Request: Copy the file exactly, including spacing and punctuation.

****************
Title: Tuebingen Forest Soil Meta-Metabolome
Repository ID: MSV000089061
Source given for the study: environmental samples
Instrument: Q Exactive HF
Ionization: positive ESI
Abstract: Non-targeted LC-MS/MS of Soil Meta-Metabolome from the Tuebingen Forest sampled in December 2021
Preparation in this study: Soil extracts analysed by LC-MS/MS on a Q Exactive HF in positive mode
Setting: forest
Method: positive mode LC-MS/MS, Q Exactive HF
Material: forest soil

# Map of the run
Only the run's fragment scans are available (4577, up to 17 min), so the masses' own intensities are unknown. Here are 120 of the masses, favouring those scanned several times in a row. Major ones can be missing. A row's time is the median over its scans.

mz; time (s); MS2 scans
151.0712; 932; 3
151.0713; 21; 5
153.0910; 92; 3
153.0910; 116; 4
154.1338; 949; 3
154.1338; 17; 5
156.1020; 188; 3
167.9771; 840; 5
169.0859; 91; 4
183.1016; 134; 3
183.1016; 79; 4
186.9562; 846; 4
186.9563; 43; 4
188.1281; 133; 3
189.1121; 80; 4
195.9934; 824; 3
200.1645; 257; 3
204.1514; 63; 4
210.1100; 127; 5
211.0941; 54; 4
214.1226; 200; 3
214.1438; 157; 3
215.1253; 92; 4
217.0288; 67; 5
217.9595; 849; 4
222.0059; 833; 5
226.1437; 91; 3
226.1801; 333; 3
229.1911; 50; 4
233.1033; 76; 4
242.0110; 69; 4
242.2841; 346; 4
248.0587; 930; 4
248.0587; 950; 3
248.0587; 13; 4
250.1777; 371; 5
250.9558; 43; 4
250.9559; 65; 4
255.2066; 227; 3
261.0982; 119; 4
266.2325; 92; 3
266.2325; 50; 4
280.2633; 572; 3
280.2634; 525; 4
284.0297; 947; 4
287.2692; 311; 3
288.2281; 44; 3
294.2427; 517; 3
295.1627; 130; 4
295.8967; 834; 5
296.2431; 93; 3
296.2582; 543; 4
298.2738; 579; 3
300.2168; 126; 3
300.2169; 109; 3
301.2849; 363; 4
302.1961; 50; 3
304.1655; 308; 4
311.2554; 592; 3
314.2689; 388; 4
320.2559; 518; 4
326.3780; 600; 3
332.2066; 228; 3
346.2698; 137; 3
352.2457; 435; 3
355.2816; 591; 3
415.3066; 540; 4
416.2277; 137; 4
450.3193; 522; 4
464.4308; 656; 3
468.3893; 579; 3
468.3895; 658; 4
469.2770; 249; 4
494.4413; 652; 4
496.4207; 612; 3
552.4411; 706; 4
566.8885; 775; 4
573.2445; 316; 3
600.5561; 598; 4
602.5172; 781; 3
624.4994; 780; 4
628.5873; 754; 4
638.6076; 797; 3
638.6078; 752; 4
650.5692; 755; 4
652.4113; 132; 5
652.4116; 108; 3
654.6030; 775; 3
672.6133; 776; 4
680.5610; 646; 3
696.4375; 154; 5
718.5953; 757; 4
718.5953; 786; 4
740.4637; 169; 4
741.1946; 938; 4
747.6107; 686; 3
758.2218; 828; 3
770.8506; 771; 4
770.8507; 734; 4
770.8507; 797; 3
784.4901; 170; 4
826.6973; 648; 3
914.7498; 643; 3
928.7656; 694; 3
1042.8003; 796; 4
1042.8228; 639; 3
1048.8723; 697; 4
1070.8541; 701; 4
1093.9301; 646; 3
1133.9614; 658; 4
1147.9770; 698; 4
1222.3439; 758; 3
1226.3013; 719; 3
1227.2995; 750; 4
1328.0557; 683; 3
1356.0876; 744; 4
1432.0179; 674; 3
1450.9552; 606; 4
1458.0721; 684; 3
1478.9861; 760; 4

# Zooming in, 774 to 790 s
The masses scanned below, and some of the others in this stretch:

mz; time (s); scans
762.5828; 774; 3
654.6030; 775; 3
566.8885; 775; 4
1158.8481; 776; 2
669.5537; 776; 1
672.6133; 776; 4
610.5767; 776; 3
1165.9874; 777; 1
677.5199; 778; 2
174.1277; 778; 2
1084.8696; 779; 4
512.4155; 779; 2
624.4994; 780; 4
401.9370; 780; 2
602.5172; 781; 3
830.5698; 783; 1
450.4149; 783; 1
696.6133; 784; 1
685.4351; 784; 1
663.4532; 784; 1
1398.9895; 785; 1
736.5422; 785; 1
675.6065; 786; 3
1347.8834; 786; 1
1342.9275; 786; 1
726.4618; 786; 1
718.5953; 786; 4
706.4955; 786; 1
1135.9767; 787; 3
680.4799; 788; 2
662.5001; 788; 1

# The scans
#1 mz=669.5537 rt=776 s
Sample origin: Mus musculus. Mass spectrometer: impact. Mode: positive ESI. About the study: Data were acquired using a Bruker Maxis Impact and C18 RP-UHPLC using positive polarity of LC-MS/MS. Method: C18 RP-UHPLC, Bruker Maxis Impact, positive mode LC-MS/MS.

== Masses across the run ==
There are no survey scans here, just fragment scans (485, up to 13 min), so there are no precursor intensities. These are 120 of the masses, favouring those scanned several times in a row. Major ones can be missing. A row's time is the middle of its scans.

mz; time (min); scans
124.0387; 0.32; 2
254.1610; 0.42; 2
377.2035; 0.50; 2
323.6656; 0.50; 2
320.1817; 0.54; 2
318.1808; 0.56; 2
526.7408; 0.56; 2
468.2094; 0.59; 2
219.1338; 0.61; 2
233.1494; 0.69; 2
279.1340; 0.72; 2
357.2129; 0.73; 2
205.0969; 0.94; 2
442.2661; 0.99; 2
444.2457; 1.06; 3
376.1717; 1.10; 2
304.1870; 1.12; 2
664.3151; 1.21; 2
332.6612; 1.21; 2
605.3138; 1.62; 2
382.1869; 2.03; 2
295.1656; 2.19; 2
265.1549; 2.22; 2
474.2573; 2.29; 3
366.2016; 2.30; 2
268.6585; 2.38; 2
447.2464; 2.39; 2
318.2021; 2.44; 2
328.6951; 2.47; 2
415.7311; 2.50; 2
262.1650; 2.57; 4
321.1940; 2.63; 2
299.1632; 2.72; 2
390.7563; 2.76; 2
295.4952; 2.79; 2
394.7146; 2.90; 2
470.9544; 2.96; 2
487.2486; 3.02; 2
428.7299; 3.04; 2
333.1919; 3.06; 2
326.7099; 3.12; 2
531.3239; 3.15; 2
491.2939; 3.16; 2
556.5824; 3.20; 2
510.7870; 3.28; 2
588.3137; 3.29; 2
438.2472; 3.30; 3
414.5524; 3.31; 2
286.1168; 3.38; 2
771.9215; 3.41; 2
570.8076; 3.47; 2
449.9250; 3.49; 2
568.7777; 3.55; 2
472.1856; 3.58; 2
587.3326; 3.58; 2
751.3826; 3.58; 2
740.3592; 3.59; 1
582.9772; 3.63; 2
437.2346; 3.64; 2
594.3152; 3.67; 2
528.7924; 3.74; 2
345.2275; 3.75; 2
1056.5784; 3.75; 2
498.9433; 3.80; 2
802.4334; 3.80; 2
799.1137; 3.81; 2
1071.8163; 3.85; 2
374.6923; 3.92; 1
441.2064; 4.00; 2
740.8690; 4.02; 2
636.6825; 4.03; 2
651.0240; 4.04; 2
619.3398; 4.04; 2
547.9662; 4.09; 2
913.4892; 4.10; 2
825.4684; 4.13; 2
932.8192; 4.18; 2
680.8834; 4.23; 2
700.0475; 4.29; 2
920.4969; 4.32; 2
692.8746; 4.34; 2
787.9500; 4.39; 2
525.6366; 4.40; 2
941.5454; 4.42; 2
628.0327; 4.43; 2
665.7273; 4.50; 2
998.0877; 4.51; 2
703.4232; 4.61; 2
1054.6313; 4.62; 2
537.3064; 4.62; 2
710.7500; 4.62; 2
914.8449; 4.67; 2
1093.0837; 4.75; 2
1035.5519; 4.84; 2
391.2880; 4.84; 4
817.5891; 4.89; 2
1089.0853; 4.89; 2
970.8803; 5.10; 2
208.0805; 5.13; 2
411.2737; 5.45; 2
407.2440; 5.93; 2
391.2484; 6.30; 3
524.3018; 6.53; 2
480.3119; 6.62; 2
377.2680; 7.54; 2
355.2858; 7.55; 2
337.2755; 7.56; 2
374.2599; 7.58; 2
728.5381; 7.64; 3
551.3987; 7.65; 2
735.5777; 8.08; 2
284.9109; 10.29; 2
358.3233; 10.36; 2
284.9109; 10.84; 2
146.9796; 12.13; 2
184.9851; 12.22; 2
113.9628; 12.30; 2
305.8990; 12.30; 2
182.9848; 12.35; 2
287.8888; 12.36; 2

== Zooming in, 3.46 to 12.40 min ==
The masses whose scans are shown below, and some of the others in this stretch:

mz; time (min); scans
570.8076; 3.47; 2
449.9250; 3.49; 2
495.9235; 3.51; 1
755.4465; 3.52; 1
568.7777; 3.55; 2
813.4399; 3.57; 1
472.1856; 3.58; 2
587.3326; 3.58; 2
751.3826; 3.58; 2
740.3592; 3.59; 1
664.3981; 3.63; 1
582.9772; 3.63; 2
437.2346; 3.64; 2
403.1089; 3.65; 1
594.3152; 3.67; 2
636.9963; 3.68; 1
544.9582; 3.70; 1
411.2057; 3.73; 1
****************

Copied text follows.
Title: Tuebingen Forest Soil Meta-Metabolome
Repository ID: MSV000089061
Source given for the study: environmental samples
Instrument: Q Exactive HF
Ionization: positive ESI
Abstract: Non-targeted LC-MS/MS of Soil Meta-Metabolome from the Tuebingen Forest sampled in December 2021
Preparation in this study: Soil extracts analysed by LC-MS/MS on a Q Exactive HF in positive mode
Setting: forest
Method: positive mode LC-MS/MS, Q Exactive HF
Material: forest soil

# Map of the run
Only the run's fragment scans are available (4577, up to 17 min), so the masses' own intensities are unknown. Here are 120 of the masses, favouring those scanned several times in a row. Major ones can be missing. A row's time is the median over its scans.

mz; time (s); MS2 scans
151.0712; 932; 3
151.0713; 21; 5
153.0910; 92; 3
153.0910; 116; 4
154.1338; 949; 3
154.1338; 17; 5
156.1020; 188; 3
167.9771; 840; 5
169.0859; 91; 4
183.1016; 134; 3
183.1016; 79; 4
186.9562; 846; 4
186.9563; 43; 4
188.1281; 133; 3
189.1121; 80; 4
195.9934; 824; 3
200.1645; 257; 3
204.1514; 63; 4
210.1100; 127; 5
211.0941; 54; 4
214.1226; 200; 3
214.1438; 157; 3
215.1253; 92; 4
217.0288; 67; 5
217.9595; 849; 4
222.0059; 833; 5
226.1437; 91; 3
226.1801; 333; 3
229.1911; 50; 4
233.1033; 76; 4
242.0110; 69; 4
242.2841; 346; 4
248.0587; 930; 4
248.0587; 950; 3
248.0587; 13; 4
250.1777; 371; 5
250.9558; 43; 4
250.9559; 65; 4
255.2066; 227; 3
261.0982; 119; 4
266.2325; 92; 3
266.2325; 50; 4
280.2633; 572; 3
280.2634; 525; 4
284.0297; 947; 4
287.2692; 311; 3
288.2281; 44; 3
294.2427; 517; 3
295.1627; 130; 4
295.8967; 834; 5
296.2431; 93; 3
296.2582; 543; 4
298.2738; 579; 3
300.2168; 126; 3
300.2169; 109; 3
301.2849; 363; 4
302.1961; 50; 3
304.1655; 308; 4
311.2554; 592; 3
314.2689; 388; 4
320.2559; 518; 4
326.3780; 600; 3
332.2066; 228; 3
346.2698; 137; 3
352.2457; 435; 3
355.2816; 591; 3
415.3066; 540; 4
416.2277; 137; 4
450.3193; 522; 4
464.4308; 656; 3
468.3893; 579; 3
468.3895; 658; 4
469.2770; 249; 4
494.4413; 652; 4
496.4207; 612; 3
552.4411; 706; 4
566.8885; 775; 4
573.2445; 316; 3
600.5561; 598; 4
602.5172; 781; 3
624.4994; 780; 4
628.5873; 754; 4
638.6076; 797; 3
638.6078; 752; 4
650.5692; 755; 4
652.4113; 132; 5
652.4116; 108; 3
654.6030; 775; 3
672.6133; 776; 4
680.5610; 646; 3
696.4375; 154; 5
718.5953; 757; 4
718.5953; 786; 4
740.4637; 169; 4
741.1946; 938; 4
747.6107; 686; 3
758.2218; 828; 3
770.8506; 771; 4
770.8507; 734; 4
770.8507; 797; 3
784.4901; 170; 4
826.6973; 648; 3
914.7498; 643; 3
928.7656; 694; 3
1042.8003; 796; 4
1042.8228; 639; 3
1048.8723; 697; 4
1070.8541; 701; 4
1093.9301; 646; 3
1133.9614; 658; 4
1147.9770; 698; 4
1222.3439; 758; 3
1226.3013; 719; 3
1227.2995; 750; 4
1328.0557; 683; 3
1356.0876; 744; 4
1432.0179; 674; 3
1450.9552; 606; 4
1458.0721; 684; 3
1478.9861; 760; 4

# Zooming in, 774 to 790 s
The masses scanned below, and some of the others in this stretch:

mz; time (s); scans
762.5828; 774; 3
654.6030; 775; 3
566.8885; 775; 4
1158.8481; 776; 2
669.5537; 776; 1
672.6133; 776; 4
610.5767; 776; 3
1165.9874; 777; 1
677.5199; 778; 2
174.1277; 778; 2
1084.8696; 779; 4
512.4155; 779; 2
624.4994; 780; 4
401.9370; 780; 2
602.5172; 781; 3
830.5698; 783; 1
450.4149; 783; 1
696.6133; 784; 1
685.4351; 784; 1
663.4532; 784; 1
1398.9895; 785; 1
736.5422; 785; 1
675.6065; 786; 3
1347.8834; 786; 1
1342.9275; 786; 1
726.4618; 786; 1
718.5953; 786; 4
706.4955; 786; 1
1135.9767; 787; 3
680.4799; 788; 2
662.5001; 788; 1

# The scans
#1 mz=669.5537 rt=776 s
Sample origin: Mus musculus. Mass spectrometer: impact. Mode: positive ESI. About the study: Data were acquired using a Bruker Maxis Impact and C18 RP-UHPLC using positive polarity of LC-MS/MS. Method: C18 RP-UHPLC, Bruker Maxis Impact, positive mode LC-MS/MS.

== Masses across the run ==
There are no survey scans here, just fragment scans (485, up to 13 min), so there are no precursor intensities. These are 120 of the masses, favouring those scanned several times in a row. Major ones can be missing. A row's time is the middle of its scans.

mz; time (min); scans
124.0387; 0.32; 2
254.1610; 0.42; 2
377.2035; 0.50; 2
323.6656; 0.50; 2
320.1817; 0.54; 2
318.1808; 0.56; 2
526.7408; 0.56; 2
468.2094; 0.59; 2
219.1338; 0.61; 2
233.1494; 0.69; 2
279.1340; 0.72; 2
357.2129; 0.73; 2
205.0969; 0.94; 2
442.2661; 0.99; 2
444.2457; 1.06; 3
376.1717; 1.10; 2
304.1870; 1.12; 2
664.3151; 1.21; 2
332.6612; 1.21; 2
605.3138; 1.62; 2
382.1869; 2.03; 2
295.1656; 2.19; 2
265.1549; 2.22; 2
474.2573; 2.29; 3
366.2016; 2.30; 2
268.6585; 2.38; 2
447.2464; 2.39; 2
318.2021; 2.44; 2
328.6951; 2.47; 2
415.7311; 2.50; 2
262.1650; 2.57; 4
321.1940; 2.63; 2
299.1632; 2.72; 2
390.7563; 2.76; 2
295.4952; 2.79; 2
394.7146; 2.90; 2
470.9544; 2.96; 2
487.2486; 3.02; 2
428.7299; 3.04; 2
333.1919; 3.06; 2
326.7099; 3.12; 2
531.3239; 3.15; 2
491.2939; 3.16; 2
556.5824; 3.20; 2
510.7870; 3.28; 2
588.3137; 3.29; 2
438.2472; 3.30; 3
414.5524; 3.31; 2
286.1168; 3.38; 2
771.9215; 3.41; 2
570.8076; 3.47; 2
449.9250; 3.49; 2
568.7777; 3.55; 2
472.1856; 3.58; 2
587.3326; 3.58; 2
751.3826; 3.58; 2
740.3592; 3.59; 1
582.9772; 3.63; 2
437.2346; 3.64; 2
594.3152; 3.67; 2
528.7924; 3.74; 2
345.2275; 3.75; 2
1056.5784; 3.75; 2
498.9433; 3.80; 2
802.4334; 3.80; 2
799.1137; 3.81; 2
1071.8163; 3.85; 2
374.6923; 3.92; 1
441.2064; 4.00; 2
740.8690; 4.02; 2
636.6825; 4.03; 2
651.0240; 4.04; 2
619.3398; 4.04; 2
547.9662; 4.09; 2
913.4892; 4.10; 2
825.4684; 4.13; 2
932.8192; 4.18; 2
680.8834; 4.23; 2
700.0475; 4.29; 2
920.4969; 4.32; 2
692.8746; 4.34; 2
787.9500; 4.39; 2
525.6366; 4.40; 2
941.5454; 4.42; 2
628.0327; 4.43; 2
665.7273; 4.50; 2
998.0877; 4.51; 2
703.4232; 4.61; 2
1054.6313; 4.62; 2
537.3064; 4.62; 2
710.7500; 4.62; 2
914.8449; 4.67; 2
1093.0837; 4.75; 2
1035.5519; 4.84; 2
391.2880; 4.84; 4
817.5891; 4.89; 2
1089.0853; 4.89; 2
970.8803; 5.10; 2
208.0805; 5.13; 2
411.2737; 5.45; 2
407.2440; 5.93; 2
391.2484; 6.30; 3
524.3018; 6.53; 2
480.3119; 6.62; 2
377.2680; 7.54; 2
355.2858; 7.55; 2
337.2755; 7.56; 2
374.2599; 7.58; 2
728.5381; 7.64; 3
551.3987; 7.65; 2
735.5777; 8.08; 2
284.9109; 10.29; 2
358.3233; 10.36; 2
284.9109; 10.84; 2
146.9796; 12.13; 2
184.9851; 12.22; 2
113.9628; 12.30; 2
305.8990; 12.30; 2
182.9848; 12.35; 2
287.8888; 12.36; 2

== Zooming in, 3.46 to 12.40 min ==
The masses whose scans are shown below, and some of the others in this stretch:

mz; time (min); scans
570.8076; 3.47; 2
449.9250; 3.49; 2
495.9235; 3.51; 1
755.4465; 3.52; 1
568.7777; 3.55; 2
813.4399; 3.57; 1
472.1856; 3.58; 2
587.3326; 3.58; 2
751.3826; 3.58; 2
740.3592; 3.59; 1
664.3981; 3.63; 1
582.9772; 3.63; 2
437.2346; 3.64; 2
403.1089; 3.65; 1
594.3152; 3.67; 2
636.9963; 3.68; 1
544.9582; 3.70; 1
411.2057; 3.73; 1